Posts Tagged ‘Israeli Right’
This isn’t getting much coverage:
The Israeli parliament’s Ministerial Committee on Legislation approved a bill on Monday requiring a 60-MK majority and national consent on withdrawing from territory occupied by Israel in 1967.
The referendum bill on withdrawal from the Syrian Golan Heights and East Jerusalem mandates that any government decision be brought before Israeli citizens in a referendum, Israeli news site Ynet reported. [Ma’an News Agency]
I don’t know what the likelihood is that a bill like this would pass but the fact that it might see the light of the Knesset is troubling. Firstly, it damages the potential of success for a future Israeli-Syrian peace track. By putting a plot of land viewed widely by Israelis to be a key strategic advantage to a populist referendum it harms any opportunity of future Israeli governments easily returning it to Syria.
Most pressingly, what this bill essentially achieves is yet another barrier to a two state solution and an independent Palestinian state. By putting in place further political roadblocks, it makes it easier for far right populist politicians like Avigdor Lieberman to manipulate both public opinion and votes in the Knesset and further the two state impasse. Once again, one state between the Mediterranean and the Jordan becomes ever more inevitable.
Update: One of the smartest Twitter users in the Middle East, @Elizrael, points out that there is already such a law in place for the Golan Heights, which Israel occupied after the Six Day War in 1967 and annexed in 1981 with the Golan Heights Law. This action is not recognised internationally and is still considered occupied territory, as per UN Security Council Resolution 242 which remains in force to this day.
The bill that @Elizrael refers to also appears to be called the “Golan Heights Law” and was proposed by Likud MK Silvan Shalom. Any return of the Golan Heights was to require a 50% special majority of Knesset members (61/120) as well as a majority in national referendum. This was a move by the right to preempt any move by Barak to hand the Golan back to Syria, as negotiations at that stage were considered quite advanced. Incidentally, one piece of evidence indicating that Israel’s current path of discriminatory lawmaking is not that recent an event, Likud MK Uzi Landau advocated excluding Israeli Arabs from such a referendum on the grounds that it would be unfair to have Arabs voting on a proposal to hand back Arab land. On March 1,2000, the Knesset gave the bill preliminary approval. (1)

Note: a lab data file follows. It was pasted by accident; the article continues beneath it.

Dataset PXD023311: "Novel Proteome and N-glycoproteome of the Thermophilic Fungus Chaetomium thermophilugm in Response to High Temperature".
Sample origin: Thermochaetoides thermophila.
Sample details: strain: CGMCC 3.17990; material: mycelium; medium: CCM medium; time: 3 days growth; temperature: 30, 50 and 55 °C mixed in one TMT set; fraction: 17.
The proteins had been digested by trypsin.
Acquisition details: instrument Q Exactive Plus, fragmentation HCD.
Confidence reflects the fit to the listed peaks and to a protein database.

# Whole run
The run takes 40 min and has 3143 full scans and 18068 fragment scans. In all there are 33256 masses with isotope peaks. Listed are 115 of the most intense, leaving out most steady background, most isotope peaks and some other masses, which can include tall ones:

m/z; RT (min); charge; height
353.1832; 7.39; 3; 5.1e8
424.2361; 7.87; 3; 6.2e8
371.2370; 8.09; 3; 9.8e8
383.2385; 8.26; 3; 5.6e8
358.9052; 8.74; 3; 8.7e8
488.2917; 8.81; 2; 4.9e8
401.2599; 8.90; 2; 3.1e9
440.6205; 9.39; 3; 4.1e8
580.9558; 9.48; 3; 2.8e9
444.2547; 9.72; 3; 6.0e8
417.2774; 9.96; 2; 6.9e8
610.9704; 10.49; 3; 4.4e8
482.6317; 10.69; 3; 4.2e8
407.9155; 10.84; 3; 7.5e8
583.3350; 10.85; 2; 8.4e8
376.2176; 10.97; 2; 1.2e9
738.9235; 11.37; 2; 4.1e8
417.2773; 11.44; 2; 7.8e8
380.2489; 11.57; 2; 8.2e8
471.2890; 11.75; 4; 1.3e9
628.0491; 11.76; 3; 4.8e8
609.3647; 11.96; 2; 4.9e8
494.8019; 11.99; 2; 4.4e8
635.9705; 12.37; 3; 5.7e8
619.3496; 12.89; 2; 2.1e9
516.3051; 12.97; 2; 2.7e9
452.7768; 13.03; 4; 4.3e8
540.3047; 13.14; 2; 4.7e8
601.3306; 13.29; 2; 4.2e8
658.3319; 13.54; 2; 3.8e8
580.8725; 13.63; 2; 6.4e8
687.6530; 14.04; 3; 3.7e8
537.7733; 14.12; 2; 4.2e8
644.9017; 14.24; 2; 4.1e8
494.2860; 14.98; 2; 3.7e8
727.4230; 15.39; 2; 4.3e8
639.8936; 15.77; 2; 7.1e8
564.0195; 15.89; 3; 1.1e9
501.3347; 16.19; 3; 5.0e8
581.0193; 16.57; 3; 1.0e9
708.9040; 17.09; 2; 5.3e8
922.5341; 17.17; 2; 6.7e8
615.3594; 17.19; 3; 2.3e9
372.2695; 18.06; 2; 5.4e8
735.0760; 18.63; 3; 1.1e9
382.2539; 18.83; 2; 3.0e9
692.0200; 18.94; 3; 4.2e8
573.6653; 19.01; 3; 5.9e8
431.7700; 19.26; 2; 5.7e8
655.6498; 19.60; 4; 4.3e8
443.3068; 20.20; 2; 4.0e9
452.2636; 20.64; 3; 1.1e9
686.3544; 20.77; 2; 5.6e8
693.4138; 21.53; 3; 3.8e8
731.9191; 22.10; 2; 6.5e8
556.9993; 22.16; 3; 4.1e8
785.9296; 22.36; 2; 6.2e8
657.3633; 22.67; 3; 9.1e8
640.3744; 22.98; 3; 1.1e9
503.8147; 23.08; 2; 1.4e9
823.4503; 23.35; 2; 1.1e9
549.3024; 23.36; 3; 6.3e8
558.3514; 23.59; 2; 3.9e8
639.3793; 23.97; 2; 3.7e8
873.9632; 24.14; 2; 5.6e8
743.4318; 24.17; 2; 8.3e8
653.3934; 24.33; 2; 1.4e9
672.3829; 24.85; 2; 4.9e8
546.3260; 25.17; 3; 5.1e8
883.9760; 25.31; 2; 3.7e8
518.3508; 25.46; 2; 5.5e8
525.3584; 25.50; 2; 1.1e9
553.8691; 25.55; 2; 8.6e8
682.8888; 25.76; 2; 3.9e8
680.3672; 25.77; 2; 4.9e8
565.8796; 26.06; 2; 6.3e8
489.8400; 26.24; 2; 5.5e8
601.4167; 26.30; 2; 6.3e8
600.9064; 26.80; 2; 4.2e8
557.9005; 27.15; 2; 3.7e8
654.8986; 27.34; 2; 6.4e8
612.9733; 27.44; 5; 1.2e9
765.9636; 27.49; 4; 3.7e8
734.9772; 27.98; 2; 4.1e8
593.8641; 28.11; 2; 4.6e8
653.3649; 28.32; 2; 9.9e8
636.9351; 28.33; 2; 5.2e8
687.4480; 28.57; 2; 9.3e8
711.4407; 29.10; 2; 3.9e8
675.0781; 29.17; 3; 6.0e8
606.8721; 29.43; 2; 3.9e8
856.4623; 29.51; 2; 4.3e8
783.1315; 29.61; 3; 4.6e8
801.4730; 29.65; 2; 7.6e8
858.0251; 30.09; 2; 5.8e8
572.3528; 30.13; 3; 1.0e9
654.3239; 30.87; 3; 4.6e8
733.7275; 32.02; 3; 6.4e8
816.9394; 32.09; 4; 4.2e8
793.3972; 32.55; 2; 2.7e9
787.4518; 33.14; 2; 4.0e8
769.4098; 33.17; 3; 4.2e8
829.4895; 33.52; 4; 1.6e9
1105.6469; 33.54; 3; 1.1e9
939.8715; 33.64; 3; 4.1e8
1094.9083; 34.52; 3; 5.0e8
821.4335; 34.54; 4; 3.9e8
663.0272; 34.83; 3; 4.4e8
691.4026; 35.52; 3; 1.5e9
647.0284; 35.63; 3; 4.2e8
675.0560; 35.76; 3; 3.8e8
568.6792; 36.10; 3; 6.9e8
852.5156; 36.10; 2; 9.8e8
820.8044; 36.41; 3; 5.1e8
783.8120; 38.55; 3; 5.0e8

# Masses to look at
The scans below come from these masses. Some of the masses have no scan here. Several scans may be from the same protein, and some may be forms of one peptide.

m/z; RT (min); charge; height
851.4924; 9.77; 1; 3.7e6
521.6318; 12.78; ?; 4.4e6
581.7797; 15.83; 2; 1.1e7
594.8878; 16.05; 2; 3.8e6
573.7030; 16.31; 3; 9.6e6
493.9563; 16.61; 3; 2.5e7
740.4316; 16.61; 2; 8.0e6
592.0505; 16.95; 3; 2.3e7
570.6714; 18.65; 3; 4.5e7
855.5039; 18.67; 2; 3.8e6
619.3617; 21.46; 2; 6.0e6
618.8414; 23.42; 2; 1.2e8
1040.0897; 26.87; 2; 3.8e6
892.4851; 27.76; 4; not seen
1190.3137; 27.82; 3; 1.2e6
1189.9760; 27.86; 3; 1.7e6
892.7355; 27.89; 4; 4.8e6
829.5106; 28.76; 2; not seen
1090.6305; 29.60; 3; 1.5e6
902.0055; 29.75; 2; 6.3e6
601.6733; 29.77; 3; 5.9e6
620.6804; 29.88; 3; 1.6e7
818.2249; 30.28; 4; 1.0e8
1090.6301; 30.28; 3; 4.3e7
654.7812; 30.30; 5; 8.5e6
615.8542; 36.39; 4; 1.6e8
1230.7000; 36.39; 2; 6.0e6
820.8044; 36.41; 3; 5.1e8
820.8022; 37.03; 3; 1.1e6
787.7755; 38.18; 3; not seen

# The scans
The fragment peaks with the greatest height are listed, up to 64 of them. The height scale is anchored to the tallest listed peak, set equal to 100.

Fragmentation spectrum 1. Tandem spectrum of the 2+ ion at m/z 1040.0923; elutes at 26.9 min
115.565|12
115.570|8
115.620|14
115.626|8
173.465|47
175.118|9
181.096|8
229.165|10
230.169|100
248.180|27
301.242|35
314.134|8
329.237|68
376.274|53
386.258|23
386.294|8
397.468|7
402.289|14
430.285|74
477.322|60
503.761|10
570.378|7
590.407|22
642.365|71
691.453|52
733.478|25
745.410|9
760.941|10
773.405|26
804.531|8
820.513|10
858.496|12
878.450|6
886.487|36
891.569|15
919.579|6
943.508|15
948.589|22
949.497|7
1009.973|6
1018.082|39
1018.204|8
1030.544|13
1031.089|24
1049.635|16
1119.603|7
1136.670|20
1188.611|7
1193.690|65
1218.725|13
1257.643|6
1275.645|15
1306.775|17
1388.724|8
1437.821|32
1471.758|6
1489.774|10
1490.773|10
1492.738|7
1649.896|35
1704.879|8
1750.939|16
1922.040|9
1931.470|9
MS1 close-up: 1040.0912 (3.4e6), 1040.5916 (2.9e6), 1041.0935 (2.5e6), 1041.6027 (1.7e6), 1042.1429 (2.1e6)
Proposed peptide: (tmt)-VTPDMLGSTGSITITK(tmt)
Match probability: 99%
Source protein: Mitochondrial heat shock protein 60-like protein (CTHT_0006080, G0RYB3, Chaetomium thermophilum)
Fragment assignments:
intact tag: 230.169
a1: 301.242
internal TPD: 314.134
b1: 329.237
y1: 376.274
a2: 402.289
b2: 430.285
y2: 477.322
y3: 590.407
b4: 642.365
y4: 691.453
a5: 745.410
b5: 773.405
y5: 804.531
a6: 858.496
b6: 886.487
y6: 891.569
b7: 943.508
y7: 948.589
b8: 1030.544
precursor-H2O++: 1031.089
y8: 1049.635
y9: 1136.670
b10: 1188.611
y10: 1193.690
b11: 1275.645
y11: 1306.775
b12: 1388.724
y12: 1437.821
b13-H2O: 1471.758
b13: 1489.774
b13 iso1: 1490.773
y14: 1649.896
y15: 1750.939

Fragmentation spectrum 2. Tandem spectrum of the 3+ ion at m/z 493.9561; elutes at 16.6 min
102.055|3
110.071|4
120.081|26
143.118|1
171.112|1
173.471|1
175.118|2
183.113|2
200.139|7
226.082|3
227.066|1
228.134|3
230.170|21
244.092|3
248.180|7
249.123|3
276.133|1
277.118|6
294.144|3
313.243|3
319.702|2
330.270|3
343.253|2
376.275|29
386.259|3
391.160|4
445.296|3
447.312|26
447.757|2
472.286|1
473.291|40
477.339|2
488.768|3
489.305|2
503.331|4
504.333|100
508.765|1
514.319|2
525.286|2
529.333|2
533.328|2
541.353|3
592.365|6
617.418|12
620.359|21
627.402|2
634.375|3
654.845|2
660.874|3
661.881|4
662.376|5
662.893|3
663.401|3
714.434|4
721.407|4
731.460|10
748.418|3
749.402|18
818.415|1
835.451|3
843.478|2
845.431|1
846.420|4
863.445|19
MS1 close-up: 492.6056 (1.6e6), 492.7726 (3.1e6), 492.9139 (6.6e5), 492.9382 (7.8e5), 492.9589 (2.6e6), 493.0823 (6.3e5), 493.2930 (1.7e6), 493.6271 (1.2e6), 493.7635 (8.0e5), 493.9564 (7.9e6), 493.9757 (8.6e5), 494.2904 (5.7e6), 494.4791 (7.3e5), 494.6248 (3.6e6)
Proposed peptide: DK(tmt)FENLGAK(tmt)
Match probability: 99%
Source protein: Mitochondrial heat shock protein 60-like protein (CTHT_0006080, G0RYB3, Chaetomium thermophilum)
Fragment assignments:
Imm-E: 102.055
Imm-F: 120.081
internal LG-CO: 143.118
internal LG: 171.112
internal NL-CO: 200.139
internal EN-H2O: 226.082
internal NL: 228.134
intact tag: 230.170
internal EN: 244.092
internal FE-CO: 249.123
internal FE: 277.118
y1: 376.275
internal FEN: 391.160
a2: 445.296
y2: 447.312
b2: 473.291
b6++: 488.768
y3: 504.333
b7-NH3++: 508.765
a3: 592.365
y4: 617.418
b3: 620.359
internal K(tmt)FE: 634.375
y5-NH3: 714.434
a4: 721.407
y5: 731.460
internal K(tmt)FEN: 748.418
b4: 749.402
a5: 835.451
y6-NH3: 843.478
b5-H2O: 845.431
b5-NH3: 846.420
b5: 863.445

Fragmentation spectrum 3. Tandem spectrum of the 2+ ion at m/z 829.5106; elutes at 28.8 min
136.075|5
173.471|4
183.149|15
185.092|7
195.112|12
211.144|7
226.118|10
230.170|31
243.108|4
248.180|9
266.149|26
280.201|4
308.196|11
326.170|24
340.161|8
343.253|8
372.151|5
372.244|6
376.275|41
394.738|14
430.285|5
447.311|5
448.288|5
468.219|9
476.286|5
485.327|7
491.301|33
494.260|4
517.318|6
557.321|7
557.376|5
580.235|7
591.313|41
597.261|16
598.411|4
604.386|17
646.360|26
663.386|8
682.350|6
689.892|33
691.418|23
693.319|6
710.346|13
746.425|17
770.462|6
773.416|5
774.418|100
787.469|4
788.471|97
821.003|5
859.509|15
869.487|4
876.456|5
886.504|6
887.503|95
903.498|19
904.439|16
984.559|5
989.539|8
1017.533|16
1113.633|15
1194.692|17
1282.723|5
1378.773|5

Unfortunately, I can find no further evidence or information on the interwebs about this bill, or whether it was passed. If anyone hears of anything, let a brother know. According to @Elizrael, “The Golan law was passed, however, it needs additional legislation of how to conduct the referendum, which wasn’t passed. The additional legislation has been delayed for years (including by Bibi now) because it can cause problems with the US. This means that the current law will also never see the light of day.”
All this makes for some interesting food for thought.
1. The only thing I could find via google on this bill came form Steven K. Maize’s 2006 book, “Israel’s Higher Law”. Page 215.
We’ve heard that the appeal has been made in private before but, over the weekend, Mahmoud Abbas publicly requested that President Obama impose a solution to the Middle East conflict. This implies, of course, that he’ll ‘impose’ a Palestinian state on the Israeli people, and ‘impose’ concessions on behalf of the Palestinians also. While I can appreciate Abu Mazen’s frustrations, even he must understand this is impossible and stating it is also not doing Obama any favours.